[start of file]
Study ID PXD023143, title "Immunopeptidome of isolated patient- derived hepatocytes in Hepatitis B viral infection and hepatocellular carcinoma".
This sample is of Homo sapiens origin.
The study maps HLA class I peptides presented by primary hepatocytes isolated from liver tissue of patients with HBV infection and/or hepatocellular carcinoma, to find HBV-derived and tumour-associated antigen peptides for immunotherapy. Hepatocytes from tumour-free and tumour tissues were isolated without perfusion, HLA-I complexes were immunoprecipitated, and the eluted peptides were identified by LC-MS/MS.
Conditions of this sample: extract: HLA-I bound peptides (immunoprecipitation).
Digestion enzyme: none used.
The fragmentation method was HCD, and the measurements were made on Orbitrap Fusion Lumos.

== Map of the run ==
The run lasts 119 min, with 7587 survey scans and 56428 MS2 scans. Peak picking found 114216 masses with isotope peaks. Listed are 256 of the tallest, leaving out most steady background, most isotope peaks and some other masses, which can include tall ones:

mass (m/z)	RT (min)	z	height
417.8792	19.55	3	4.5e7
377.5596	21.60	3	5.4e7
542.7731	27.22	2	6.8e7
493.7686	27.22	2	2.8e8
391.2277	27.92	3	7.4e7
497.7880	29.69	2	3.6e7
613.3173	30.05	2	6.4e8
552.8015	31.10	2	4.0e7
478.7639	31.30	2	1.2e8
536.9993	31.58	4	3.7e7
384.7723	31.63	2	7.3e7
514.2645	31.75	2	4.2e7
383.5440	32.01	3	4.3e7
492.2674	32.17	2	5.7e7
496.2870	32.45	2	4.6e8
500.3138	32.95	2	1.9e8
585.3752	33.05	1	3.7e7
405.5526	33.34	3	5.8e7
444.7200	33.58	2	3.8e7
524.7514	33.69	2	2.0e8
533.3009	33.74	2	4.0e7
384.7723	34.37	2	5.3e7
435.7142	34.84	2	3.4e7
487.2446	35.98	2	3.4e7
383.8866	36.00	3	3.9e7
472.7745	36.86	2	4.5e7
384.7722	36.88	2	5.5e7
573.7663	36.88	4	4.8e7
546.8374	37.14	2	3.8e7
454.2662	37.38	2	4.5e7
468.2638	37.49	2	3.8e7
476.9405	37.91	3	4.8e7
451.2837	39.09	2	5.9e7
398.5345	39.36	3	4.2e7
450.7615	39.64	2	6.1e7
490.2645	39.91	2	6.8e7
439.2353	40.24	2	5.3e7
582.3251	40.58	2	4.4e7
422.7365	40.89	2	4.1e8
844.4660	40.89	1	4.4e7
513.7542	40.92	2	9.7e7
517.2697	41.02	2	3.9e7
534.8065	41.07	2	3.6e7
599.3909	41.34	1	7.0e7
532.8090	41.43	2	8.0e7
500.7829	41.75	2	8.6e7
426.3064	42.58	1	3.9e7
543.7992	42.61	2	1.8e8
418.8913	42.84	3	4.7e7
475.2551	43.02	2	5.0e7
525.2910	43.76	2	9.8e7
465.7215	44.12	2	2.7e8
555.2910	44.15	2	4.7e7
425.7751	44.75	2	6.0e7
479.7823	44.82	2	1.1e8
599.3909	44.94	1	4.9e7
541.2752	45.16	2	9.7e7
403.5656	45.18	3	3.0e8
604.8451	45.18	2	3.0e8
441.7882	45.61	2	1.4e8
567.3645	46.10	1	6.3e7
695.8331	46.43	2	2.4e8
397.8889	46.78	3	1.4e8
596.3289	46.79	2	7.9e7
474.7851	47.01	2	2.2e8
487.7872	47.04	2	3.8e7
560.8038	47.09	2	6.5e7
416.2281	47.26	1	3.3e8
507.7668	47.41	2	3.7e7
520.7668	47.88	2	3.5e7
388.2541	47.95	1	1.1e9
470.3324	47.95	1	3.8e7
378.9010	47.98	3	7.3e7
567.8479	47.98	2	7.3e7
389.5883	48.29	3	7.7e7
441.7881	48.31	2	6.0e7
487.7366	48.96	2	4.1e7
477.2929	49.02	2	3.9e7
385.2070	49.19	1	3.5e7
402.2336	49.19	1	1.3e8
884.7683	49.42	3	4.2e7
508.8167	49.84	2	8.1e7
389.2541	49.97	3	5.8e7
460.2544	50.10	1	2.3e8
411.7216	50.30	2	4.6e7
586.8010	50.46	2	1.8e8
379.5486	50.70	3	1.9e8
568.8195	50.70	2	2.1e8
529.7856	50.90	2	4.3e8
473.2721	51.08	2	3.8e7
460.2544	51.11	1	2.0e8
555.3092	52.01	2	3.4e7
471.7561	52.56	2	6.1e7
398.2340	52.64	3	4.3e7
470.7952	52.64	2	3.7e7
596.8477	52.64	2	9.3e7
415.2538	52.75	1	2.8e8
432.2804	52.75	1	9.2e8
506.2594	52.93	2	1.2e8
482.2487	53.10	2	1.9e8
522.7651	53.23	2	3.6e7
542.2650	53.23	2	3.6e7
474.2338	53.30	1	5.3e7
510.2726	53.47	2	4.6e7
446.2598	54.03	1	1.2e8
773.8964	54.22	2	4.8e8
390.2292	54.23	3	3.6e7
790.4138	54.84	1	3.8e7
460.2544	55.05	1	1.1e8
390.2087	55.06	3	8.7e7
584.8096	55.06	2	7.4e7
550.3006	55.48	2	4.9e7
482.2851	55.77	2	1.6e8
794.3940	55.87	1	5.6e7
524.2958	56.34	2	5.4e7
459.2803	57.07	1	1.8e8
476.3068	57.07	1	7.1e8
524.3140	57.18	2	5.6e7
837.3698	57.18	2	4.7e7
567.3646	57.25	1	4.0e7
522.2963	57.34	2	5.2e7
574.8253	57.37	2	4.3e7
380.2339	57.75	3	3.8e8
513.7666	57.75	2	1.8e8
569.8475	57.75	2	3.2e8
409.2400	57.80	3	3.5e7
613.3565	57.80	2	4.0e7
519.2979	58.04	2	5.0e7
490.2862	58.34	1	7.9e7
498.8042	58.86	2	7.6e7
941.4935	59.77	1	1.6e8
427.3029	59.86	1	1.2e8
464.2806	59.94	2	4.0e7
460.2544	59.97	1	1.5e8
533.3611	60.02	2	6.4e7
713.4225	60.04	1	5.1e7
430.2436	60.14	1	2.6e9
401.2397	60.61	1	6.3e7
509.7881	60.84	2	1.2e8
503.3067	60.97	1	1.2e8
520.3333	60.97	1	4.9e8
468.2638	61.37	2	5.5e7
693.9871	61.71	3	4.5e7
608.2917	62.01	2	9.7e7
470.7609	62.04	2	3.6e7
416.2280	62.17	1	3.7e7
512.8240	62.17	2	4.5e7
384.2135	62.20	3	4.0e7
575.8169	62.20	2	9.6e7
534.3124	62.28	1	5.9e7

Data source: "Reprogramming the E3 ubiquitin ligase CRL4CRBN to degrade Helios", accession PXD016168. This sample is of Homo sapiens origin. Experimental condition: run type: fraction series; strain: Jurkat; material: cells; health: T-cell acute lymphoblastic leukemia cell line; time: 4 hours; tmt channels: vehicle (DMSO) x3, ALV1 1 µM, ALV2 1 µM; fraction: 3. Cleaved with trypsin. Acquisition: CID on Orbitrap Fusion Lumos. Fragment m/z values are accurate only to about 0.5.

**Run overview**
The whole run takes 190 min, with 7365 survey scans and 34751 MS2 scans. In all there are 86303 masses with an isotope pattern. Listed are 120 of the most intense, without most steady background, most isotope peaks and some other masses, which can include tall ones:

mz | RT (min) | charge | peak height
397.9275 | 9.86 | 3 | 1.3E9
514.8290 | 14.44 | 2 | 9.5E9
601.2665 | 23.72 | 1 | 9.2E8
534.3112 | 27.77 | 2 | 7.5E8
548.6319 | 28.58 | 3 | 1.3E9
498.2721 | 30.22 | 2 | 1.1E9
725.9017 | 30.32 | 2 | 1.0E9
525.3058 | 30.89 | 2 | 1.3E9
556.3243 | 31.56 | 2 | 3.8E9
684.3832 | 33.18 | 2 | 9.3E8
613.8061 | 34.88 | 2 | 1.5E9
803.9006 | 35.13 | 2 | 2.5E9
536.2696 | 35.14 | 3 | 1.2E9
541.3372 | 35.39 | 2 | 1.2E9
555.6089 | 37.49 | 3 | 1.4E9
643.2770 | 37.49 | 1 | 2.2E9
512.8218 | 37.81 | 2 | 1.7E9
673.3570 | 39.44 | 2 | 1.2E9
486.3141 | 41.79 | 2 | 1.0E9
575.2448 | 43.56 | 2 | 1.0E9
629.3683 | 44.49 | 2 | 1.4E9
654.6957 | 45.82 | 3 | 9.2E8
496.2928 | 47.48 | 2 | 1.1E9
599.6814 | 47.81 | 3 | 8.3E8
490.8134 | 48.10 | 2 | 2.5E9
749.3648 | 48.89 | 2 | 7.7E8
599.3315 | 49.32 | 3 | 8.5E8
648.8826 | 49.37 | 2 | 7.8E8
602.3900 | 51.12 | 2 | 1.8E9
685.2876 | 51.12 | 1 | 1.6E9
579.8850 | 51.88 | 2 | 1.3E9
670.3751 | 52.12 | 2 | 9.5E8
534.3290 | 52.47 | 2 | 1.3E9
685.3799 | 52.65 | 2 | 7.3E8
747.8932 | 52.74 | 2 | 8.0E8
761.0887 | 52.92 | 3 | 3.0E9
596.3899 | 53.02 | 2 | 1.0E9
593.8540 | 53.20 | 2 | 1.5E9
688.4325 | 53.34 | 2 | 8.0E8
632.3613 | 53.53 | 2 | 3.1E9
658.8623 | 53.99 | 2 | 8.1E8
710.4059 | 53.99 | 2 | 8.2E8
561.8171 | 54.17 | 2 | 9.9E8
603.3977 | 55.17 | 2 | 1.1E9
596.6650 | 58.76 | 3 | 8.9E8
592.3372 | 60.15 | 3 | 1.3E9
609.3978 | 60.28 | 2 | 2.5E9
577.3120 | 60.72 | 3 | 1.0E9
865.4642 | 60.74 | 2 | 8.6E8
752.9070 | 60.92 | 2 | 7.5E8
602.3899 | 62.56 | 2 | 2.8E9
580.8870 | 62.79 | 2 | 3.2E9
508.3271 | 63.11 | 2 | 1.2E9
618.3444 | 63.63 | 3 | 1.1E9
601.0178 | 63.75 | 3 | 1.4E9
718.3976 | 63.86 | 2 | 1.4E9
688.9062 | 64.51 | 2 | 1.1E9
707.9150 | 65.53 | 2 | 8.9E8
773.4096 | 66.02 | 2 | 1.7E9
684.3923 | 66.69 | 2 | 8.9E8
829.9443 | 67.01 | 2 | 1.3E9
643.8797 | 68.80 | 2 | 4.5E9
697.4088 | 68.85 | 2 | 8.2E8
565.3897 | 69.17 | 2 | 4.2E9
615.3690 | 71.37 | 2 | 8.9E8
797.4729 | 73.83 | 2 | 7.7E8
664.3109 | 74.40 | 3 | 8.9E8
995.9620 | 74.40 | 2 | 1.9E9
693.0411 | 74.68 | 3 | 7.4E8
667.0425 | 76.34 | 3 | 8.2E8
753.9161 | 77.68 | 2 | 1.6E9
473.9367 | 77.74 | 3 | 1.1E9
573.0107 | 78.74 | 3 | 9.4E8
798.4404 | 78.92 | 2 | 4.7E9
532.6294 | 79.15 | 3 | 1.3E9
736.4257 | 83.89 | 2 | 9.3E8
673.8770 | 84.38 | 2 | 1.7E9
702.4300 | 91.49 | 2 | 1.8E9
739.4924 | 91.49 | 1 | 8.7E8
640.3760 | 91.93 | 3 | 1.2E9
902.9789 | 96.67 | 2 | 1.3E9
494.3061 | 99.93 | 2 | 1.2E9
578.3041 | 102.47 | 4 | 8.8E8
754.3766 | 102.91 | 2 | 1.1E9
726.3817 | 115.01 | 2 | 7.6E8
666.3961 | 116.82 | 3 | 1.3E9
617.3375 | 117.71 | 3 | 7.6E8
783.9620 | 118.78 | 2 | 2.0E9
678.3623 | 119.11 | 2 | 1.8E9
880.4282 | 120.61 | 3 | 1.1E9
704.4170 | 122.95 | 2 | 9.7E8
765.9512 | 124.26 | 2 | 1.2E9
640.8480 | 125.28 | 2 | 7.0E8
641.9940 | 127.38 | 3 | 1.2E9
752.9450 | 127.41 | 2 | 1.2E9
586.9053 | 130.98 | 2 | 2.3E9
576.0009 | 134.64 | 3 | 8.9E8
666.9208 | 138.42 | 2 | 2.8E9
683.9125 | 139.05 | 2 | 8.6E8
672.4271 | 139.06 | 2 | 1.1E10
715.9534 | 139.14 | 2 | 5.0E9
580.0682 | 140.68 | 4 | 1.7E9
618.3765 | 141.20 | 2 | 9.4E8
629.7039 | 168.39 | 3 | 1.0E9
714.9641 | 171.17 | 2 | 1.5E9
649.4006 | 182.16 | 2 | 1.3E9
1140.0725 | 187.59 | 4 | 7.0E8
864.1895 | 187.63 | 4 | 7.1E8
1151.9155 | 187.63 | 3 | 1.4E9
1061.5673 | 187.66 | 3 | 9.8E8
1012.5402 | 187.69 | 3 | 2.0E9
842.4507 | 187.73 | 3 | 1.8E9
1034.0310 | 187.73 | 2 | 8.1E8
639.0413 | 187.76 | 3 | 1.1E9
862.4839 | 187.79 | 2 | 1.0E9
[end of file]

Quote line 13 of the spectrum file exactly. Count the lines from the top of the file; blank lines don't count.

493.7686	27.22	2	2.8e8